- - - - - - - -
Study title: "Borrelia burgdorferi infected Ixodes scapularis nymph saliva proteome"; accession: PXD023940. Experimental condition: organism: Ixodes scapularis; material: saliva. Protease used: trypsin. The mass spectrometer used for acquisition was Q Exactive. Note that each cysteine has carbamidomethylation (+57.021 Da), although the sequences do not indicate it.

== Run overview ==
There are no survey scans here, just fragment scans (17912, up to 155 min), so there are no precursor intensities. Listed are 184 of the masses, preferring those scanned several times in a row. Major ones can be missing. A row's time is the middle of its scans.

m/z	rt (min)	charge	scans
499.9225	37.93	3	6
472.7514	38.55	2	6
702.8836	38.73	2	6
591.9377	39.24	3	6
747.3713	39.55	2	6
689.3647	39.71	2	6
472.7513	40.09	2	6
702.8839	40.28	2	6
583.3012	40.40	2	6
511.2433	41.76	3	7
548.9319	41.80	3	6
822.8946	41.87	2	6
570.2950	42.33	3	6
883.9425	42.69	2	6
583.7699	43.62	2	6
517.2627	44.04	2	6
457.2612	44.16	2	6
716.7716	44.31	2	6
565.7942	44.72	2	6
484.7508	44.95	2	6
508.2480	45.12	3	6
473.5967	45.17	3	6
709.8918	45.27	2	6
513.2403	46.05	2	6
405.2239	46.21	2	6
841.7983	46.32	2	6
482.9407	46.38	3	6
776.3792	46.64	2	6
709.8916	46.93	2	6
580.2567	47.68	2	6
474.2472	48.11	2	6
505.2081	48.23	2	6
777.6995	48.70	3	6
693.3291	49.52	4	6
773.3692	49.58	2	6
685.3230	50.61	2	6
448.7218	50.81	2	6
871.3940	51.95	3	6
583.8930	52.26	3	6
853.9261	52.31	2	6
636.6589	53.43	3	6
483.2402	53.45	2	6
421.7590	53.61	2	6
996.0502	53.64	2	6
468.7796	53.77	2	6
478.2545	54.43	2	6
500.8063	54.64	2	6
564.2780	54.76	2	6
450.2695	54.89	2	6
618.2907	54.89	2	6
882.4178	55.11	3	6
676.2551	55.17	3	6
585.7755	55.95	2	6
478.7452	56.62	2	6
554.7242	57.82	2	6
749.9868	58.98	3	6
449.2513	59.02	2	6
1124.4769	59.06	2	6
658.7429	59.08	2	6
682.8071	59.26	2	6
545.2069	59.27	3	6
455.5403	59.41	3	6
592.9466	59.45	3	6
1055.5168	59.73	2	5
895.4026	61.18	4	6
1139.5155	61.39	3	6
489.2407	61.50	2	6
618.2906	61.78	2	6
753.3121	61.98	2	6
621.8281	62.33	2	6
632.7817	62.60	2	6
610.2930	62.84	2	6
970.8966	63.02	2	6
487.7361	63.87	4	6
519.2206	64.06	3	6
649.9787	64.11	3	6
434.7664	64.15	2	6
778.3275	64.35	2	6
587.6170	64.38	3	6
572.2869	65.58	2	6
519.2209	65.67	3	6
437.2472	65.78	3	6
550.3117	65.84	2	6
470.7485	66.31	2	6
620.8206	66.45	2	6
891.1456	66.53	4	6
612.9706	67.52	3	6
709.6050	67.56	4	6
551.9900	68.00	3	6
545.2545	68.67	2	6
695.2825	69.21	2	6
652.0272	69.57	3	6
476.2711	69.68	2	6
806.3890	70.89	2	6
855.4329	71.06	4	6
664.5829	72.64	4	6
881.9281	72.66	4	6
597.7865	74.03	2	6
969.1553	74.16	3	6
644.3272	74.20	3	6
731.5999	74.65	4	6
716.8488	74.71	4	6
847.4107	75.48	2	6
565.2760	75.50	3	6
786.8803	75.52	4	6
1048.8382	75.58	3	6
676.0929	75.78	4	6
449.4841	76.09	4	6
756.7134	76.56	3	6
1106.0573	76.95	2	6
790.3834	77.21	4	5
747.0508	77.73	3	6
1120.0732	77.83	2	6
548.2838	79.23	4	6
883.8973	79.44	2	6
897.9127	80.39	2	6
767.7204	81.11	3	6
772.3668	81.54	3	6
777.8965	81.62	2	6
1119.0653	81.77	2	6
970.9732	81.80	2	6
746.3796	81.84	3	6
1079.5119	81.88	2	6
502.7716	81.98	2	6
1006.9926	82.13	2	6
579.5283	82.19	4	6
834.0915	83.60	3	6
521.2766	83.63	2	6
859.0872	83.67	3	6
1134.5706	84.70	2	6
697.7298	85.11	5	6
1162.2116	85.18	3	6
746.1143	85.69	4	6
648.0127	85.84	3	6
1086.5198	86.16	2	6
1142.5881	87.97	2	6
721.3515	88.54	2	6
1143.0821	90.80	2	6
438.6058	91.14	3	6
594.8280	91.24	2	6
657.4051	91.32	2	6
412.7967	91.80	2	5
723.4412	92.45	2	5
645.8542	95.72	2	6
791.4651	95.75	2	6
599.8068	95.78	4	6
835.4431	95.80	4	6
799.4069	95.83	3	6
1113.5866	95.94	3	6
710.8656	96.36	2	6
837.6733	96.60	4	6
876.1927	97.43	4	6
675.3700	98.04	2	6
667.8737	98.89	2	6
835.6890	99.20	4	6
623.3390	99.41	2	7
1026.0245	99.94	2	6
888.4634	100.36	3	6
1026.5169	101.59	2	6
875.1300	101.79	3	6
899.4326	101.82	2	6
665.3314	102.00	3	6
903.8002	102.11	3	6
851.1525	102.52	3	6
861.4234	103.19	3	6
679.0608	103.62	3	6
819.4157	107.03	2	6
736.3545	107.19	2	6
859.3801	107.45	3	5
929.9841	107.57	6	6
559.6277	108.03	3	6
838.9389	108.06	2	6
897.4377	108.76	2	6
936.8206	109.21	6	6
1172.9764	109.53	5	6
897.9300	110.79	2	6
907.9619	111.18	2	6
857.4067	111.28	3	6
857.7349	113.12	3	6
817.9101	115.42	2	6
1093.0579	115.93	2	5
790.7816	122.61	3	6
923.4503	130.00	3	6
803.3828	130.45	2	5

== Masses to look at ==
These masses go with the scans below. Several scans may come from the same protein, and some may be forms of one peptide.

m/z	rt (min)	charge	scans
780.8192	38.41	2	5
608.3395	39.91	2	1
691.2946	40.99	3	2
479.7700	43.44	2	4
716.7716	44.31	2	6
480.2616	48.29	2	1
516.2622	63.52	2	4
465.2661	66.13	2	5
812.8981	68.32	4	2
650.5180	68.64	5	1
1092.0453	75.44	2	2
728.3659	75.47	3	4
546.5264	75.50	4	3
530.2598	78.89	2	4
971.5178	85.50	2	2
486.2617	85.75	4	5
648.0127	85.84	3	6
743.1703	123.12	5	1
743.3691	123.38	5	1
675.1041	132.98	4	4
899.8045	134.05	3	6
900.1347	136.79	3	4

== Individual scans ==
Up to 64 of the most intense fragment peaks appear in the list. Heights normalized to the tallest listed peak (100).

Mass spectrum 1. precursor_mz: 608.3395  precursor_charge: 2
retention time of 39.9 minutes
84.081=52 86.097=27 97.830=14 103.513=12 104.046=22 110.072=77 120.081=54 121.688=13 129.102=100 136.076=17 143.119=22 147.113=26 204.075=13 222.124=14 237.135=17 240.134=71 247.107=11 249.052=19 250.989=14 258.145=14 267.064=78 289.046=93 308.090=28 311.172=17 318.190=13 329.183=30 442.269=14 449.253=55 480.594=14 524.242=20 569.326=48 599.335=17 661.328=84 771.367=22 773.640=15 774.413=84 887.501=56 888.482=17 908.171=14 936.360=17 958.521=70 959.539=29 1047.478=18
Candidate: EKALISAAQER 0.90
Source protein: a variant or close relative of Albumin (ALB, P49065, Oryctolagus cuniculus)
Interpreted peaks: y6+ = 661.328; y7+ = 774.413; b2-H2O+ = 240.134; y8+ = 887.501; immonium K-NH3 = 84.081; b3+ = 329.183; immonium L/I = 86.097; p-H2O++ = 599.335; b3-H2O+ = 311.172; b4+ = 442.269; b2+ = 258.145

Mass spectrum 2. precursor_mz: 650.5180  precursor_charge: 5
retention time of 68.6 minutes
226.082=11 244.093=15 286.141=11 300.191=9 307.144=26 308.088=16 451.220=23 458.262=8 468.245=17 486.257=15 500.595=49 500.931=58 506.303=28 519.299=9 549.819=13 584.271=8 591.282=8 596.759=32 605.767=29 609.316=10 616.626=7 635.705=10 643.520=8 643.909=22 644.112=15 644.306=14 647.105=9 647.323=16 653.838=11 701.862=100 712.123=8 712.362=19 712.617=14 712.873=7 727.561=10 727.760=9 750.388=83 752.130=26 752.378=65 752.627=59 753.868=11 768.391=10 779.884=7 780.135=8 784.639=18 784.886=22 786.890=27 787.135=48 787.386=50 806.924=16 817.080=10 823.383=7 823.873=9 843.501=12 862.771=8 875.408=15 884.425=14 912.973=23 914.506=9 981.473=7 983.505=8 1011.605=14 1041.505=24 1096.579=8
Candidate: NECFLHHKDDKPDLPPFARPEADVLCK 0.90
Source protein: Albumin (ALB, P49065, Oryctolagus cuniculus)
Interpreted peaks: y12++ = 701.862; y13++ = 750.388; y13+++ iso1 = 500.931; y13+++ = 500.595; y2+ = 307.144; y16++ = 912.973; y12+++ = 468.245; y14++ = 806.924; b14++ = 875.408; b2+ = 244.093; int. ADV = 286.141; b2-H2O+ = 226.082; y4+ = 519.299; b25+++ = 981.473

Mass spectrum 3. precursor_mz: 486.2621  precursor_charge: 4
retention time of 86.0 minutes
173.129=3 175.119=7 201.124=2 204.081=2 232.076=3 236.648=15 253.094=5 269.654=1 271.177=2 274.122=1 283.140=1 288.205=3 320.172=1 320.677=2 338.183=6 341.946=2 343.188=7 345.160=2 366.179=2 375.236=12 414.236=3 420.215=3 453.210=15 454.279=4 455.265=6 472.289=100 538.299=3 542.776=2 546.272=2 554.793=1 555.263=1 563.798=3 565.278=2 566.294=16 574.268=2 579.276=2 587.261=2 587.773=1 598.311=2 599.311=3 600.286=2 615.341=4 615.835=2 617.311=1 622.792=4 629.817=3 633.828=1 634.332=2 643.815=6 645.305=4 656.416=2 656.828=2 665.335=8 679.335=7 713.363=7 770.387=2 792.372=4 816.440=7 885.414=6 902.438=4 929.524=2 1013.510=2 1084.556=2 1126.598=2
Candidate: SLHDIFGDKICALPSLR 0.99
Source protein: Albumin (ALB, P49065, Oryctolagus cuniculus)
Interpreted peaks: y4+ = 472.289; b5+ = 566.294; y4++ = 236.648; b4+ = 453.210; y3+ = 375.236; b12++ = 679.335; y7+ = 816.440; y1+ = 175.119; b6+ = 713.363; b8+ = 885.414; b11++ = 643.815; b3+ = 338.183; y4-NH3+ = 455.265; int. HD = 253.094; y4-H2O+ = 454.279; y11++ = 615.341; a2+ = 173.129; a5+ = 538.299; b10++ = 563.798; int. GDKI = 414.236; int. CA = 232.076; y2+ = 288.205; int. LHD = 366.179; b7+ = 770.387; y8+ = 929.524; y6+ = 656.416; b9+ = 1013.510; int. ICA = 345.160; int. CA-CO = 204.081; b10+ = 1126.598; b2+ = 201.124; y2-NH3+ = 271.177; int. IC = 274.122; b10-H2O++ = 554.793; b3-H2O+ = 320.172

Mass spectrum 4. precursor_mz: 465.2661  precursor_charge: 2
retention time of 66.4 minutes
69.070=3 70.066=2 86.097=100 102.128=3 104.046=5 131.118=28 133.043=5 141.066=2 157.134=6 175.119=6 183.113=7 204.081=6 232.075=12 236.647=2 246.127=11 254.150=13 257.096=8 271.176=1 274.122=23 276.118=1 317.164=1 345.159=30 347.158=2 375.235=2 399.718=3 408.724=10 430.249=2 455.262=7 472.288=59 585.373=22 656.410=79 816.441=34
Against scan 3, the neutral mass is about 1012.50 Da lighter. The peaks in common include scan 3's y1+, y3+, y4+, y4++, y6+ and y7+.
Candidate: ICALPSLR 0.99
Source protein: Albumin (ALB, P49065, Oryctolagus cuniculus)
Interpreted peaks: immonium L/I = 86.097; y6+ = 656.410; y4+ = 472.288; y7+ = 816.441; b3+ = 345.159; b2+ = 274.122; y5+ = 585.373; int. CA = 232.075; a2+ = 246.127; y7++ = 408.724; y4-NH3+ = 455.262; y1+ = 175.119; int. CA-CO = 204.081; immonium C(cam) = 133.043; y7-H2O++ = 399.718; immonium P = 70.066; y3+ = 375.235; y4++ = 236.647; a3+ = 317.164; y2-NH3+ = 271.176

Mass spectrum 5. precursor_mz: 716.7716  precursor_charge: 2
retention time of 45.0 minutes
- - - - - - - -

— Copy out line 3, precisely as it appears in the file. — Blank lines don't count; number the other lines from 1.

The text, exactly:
There are no survey scans here, just fragment scans (17912, up to 155 min), so there are no precursor intensities. Listed are 184 of the masses, preferring those scanned several times in a row. Major ones can be missing. A row's time is the middle of its scans.